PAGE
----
Editors Note: I'm resending this email since some of the links were completely wrong!
I'm breaking this Newsletter's format. Again.
Why? Yesterday I was on-site doing pre-production on a new training series for the Tao of Color and I ran out of time to curate the newsletter.
Instead - I'm going to launch into a topic that's near and dear to my heart. It's a topic I'm thinking about as a result of a special deal being offered to the Tao of Color community (a deal I'm just passing along while getting zero compensation).
The topic? How to be more valuable to your clients.
As I type this, I'm specifically visualizing freelancers... including small one- and two- person shops (who tend to be freelancers with fixed overhead costs).
The key to being successful is providing value.
If you're not providing value you're simply an expense. Expenses need to be controlled. Expenses need to be minimized.
You definitely don't want to be an expense.
Being valuable means you're an asset. Sure, you still cost your client money but you offset that expense by eliminating other expenses. In other words - we can become valuable by saving our clients money.
The problem is: How do we convince our clients we provide value? What can we do to save them money?
Here's an idea: Show up with something more than a smile.
Show up with something of value...
The 'Value-able' Freelancer
For example: Learn every keyboard shortcut. Anyone who tells you they're as fast on a mouse as they are on the keyboard is too lazy to have learned how to use their keyboard shortcuts. Every editor that I mentored who took this single piece of advice to heart is thrilled when clients keep calling them back because they're the fastest editor their client has ever worked with.
Not sloppy-fast. Efficient-fast.
Keyboard savvy artists get more done in less time... saving their clients money.
How about something more tangible?
Back in my days as a freelance editor I used to carry 'The Producer's Toolbox'. It's a (2) CD collection of audio tracks sorted under such titles as 'Swooshes & Wooshes', 'Hits & Stings', 'Beds & Drones'.
I knew that collection inside-out. If a client expressed a desire for a sound effect but didn't have a library accessible to them... in minutes I'd have the CD loaded, an effect located and edited into the piece.
Guess what? Producers asked for me. Not only was I fast (keyboard shortcuts) I was the guy who showed up with assets.
Actual. Physical. Assets.
My value as an editor was increased because of those assets.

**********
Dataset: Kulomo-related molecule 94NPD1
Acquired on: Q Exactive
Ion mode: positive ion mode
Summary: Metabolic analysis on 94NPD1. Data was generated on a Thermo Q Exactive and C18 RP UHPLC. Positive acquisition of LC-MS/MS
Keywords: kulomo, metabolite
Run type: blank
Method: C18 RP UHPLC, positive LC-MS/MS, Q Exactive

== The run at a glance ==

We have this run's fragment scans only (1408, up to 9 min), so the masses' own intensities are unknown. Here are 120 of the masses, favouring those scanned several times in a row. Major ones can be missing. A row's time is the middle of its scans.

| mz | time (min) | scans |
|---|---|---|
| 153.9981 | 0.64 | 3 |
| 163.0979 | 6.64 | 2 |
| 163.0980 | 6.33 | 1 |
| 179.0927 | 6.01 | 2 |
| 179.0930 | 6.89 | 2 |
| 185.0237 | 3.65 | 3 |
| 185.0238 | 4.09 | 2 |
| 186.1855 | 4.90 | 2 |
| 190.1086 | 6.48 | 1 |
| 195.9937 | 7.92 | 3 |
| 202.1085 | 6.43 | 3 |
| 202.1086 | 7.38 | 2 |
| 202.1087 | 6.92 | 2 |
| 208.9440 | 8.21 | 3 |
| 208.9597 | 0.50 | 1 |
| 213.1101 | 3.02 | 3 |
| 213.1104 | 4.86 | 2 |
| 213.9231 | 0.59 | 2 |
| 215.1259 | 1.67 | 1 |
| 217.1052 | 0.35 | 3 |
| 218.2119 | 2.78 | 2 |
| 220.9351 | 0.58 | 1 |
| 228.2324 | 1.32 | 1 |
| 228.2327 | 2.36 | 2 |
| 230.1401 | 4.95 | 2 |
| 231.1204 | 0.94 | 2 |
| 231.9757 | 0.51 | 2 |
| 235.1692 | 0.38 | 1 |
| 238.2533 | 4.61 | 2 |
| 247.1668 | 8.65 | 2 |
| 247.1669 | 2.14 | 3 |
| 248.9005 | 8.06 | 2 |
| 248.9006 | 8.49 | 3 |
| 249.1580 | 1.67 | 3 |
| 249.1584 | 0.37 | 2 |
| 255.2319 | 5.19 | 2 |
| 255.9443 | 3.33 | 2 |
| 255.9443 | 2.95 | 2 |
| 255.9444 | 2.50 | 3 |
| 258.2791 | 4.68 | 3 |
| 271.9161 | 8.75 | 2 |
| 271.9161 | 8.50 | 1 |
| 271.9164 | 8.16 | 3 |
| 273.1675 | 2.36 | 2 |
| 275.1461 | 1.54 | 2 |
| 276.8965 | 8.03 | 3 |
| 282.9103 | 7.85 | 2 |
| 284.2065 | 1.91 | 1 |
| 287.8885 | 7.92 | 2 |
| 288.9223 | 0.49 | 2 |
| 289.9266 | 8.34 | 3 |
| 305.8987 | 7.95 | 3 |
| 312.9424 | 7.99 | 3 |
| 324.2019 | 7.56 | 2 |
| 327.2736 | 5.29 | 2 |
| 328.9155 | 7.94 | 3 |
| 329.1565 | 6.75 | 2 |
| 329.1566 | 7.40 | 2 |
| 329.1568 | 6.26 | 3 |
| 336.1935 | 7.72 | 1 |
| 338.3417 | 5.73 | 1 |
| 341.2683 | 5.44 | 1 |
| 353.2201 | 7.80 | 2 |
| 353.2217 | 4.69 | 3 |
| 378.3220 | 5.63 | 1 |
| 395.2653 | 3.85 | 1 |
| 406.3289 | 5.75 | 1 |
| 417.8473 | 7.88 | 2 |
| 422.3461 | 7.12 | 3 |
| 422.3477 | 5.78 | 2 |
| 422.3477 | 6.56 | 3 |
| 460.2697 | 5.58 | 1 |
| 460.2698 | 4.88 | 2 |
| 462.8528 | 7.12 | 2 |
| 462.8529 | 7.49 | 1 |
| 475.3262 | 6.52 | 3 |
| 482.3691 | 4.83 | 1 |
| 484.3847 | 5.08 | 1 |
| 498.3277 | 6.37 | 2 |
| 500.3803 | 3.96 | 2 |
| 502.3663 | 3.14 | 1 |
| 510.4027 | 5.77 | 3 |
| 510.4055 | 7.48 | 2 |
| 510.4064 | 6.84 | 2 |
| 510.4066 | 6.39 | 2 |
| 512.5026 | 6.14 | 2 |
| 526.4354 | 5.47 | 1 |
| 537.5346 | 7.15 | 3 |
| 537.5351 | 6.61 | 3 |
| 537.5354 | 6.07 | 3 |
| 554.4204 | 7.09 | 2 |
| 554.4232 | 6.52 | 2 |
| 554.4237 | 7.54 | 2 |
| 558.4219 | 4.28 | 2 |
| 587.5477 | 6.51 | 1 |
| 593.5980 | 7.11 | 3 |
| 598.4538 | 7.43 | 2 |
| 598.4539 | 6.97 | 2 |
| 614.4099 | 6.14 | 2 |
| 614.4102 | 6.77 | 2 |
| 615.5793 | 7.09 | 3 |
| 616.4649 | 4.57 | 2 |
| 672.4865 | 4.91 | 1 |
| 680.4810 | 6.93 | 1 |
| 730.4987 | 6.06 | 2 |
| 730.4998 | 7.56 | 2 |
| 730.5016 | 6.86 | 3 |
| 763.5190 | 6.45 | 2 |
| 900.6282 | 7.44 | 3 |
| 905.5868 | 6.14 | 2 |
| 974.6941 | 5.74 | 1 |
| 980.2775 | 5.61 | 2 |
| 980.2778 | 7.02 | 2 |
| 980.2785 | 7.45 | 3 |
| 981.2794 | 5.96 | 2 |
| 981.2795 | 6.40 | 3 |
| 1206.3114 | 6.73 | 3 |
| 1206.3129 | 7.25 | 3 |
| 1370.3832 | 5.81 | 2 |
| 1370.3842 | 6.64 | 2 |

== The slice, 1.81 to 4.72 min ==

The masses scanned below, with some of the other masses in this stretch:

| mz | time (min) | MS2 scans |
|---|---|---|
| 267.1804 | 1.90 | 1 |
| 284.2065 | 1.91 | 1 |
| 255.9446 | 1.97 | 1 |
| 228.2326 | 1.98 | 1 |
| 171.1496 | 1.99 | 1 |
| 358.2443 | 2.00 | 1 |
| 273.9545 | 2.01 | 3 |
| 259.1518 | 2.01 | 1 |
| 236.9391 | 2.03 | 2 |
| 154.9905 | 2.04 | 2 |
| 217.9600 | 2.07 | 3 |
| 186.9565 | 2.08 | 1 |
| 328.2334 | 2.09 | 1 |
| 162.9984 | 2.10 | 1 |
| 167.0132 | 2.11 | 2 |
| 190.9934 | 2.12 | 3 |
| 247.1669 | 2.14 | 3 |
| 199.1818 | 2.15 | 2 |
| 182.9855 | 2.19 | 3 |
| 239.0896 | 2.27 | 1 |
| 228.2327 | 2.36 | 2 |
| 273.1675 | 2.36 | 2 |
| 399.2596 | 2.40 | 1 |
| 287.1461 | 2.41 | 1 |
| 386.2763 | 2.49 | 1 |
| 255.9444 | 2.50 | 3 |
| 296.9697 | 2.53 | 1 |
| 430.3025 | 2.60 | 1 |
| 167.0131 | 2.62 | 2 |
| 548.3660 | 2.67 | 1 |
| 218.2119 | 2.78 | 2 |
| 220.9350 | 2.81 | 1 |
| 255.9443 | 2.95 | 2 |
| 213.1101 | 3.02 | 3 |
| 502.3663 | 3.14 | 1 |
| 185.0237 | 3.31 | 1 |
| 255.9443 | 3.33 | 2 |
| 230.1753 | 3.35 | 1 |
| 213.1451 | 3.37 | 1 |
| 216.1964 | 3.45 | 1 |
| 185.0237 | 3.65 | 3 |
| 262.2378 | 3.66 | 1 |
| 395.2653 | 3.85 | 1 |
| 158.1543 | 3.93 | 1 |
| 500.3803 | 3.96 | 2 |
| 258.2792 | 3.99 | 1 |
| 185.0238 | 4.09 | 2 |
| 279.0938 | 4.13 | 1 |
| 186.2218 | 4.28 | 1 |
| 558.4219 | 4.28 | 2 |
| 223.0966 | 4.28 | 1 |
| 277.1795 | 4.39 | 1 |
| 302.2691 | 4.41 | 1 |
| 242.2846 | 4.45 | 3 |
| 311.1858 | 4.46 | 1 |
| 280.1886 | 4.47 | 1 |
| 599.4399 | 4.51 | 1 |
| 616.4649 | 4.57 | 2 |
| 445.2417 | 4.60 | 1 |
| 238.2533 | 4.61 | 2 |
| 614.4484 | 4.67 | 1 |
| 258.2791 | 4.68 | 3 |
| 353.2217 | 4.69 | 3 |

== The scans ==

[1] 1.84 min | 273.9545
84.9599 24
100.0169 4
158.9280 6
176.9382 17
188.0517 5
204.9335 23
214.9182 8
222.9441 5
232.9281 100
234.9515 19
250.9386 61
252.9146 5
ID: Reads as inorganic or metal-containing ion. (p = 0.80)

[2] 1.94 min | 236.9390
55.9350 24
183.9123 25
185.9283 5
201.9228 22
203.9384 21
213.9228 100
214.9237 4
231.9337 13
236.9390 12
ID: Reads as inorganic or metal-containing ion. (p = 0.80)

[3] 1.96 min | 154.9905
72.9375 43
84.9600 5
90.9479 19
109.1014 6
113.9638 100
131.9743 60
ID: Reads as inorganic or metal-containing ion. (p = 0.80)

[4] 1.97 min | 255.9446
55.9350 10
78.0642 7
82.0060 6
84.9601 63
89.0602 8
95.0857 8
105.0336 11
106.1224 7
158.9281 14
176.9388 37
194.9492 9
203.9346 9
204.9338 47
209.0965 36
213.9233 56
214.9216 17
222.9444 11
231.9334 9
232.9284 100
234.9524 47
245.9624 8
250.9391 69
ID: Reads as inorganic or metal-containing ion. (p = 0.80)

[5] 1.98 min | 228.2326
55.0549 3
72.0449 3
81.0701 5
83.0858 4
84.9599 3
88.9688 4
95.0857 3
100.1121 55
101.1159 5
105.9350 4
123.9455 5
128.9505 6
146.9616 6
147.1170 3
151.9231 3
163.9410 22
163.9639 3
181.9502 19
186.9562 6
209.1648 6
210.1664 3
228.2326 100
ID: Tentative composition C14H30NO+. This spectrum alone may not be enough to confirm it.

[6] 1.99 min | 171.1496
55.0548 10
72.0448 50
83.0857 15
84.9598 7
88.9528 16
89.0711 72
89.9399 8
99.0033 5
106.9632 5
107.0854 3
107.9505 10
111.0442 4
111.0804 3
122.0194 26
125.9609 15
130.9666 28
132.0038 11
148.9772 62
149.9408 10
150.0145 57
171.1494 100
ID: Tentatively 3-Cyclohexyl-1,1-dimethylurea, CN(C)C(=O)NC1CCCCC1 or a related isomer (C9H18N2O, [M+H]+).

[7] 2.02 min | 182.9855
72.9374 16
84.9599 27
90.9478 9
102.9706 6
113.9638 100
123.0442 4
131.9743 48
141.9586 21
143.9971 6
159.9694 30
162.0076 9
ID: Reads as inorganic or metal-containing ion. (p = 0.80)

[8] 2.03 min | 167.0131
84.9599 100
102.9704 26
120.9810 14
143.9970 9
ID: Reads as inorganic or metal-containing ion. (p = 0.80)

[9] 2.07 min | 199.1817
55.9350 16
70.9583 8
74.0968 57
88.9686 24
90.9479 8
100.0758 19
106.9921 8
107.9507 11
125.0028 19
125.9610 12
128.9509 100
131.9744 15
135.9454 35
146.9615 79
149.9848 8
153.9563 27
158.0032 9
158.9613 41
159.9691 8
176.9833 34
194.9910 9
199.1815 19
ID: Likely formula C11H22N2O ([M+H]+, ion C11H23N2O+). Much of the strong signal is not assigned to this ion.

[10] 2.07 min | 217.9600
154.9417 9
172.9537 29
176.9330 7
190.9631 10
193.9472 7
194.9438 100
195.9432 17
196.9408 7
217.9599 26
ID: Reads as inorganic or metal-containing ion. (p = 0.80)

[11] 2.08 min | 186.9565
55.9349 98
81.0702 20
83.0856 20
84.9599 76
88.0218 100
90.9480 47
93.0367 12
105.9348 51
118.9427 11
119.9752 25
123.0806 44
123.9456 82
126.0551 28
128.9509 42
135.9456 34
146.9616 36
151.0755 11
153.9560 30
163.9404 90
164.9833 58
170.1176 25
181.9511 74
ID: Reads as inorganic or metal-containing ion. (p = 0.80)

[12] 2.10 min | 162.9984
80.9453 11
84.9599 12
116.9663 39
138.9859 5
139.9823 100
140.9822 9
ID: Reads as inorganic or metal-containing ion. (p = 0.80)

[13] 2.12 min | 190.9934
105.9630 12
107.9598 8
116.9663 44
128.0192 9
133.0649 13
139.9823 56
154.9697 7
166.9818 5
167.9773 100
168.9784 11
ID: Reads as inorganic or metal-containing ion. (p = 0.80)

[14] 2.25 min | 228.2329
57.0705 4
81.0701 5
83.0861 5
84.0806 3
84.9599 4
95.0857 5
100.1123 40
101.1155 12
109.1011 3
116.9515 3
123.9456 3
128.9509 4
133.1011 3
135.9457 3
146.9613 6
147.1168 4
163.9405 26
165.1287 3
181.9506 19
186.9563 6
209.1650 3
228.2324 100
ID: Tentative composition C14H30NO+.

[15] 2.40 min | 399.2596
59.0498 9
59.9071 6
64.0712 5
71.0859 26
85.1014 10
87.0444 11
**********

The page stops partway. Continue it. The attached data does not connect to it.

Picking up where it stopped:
'The Producer's Toolbox' was valuable for two reasons.
1. It's extensive - but not beyond my ability to learn and navigate it. That was key. I needed to be as fast finding the sound effect as I am today on a colorist control surface doing my initial primary grade.
2. It's royalty free. I could carry in my bag and use it on any job at any time... which is a HUGE asset.
Flash-forward to today. As a full-time colorist, audio assets aren't quite so valuable to me anymore. So what are some assets that I can use to provide value to my color grading clients?
For freelance colorists, here's an obvious example: Show up with a control surface. A control surface you know. The one you're super-fast on.
Unless your client already has a $15,000+ control surface, they'll love the fact you've got enough pride in your reputation and enough respect for their time to bring your own tools.
I do this with the few clients for whom I freelance. Sure, they've got their own surface - but it's not the brand I usually use and I'm waaay faster on my surface (JL Cooper Eclipse).
And the point of the control surface is: speed. By being faster I meet deadlines while also being more meticulous with each image. Clients never feel like I've only done 'half the job'. Often, they feel like we've explored every option without feeling rushed.
That's being valuable.
Admittedly, walking around with your own surface isn't for everyone. And even if this something you're already doing - here's an idea for another asset you can carry around with you.
Assets for colorists (and editors)
How about the visual equivalent of 'The Producers Toolbox'?
Instead of 'Swooshes & Whooshes' there's 'Dirt & Scratches'.
Instead of 'Hits & Stings' there's 'Flash Frames'.
To recap: Just like 'The Producers Toolbox', 'Cinegrain' is a collection of assets.
You're buying a collection of ProRes clips grouped into folders with names such as: 8/16/35mm Grain, Dirt & Scratches, Flash Frames, Optical Filters, Looks and more.
These clips are authentic film scans recorded at 2K & 1080p.
And the beauty of these assets? They live on a small hard drive that can literally fit in your pocket.
A Plug-in In Your Pocket
As a freelancer, these clips do exactly the same thing as plug-ins. But they have one advantage most plug-ins don't... It doesn't matter what NLE you're working or what color grading package your client owns if their software can play back ProRes - these clips can be used. Anywhere, anytime.
But if you read my original Cinegrain review - the licensing terms made the package very difficult to justify the purchase price.
Cinegrain licensing is based on the budget of my client's job - which they rarely tell me. And if I buy the full no-budget-limit version, the footage is locked to a single CPU... again, killing its usefulness for the roaming freelancer.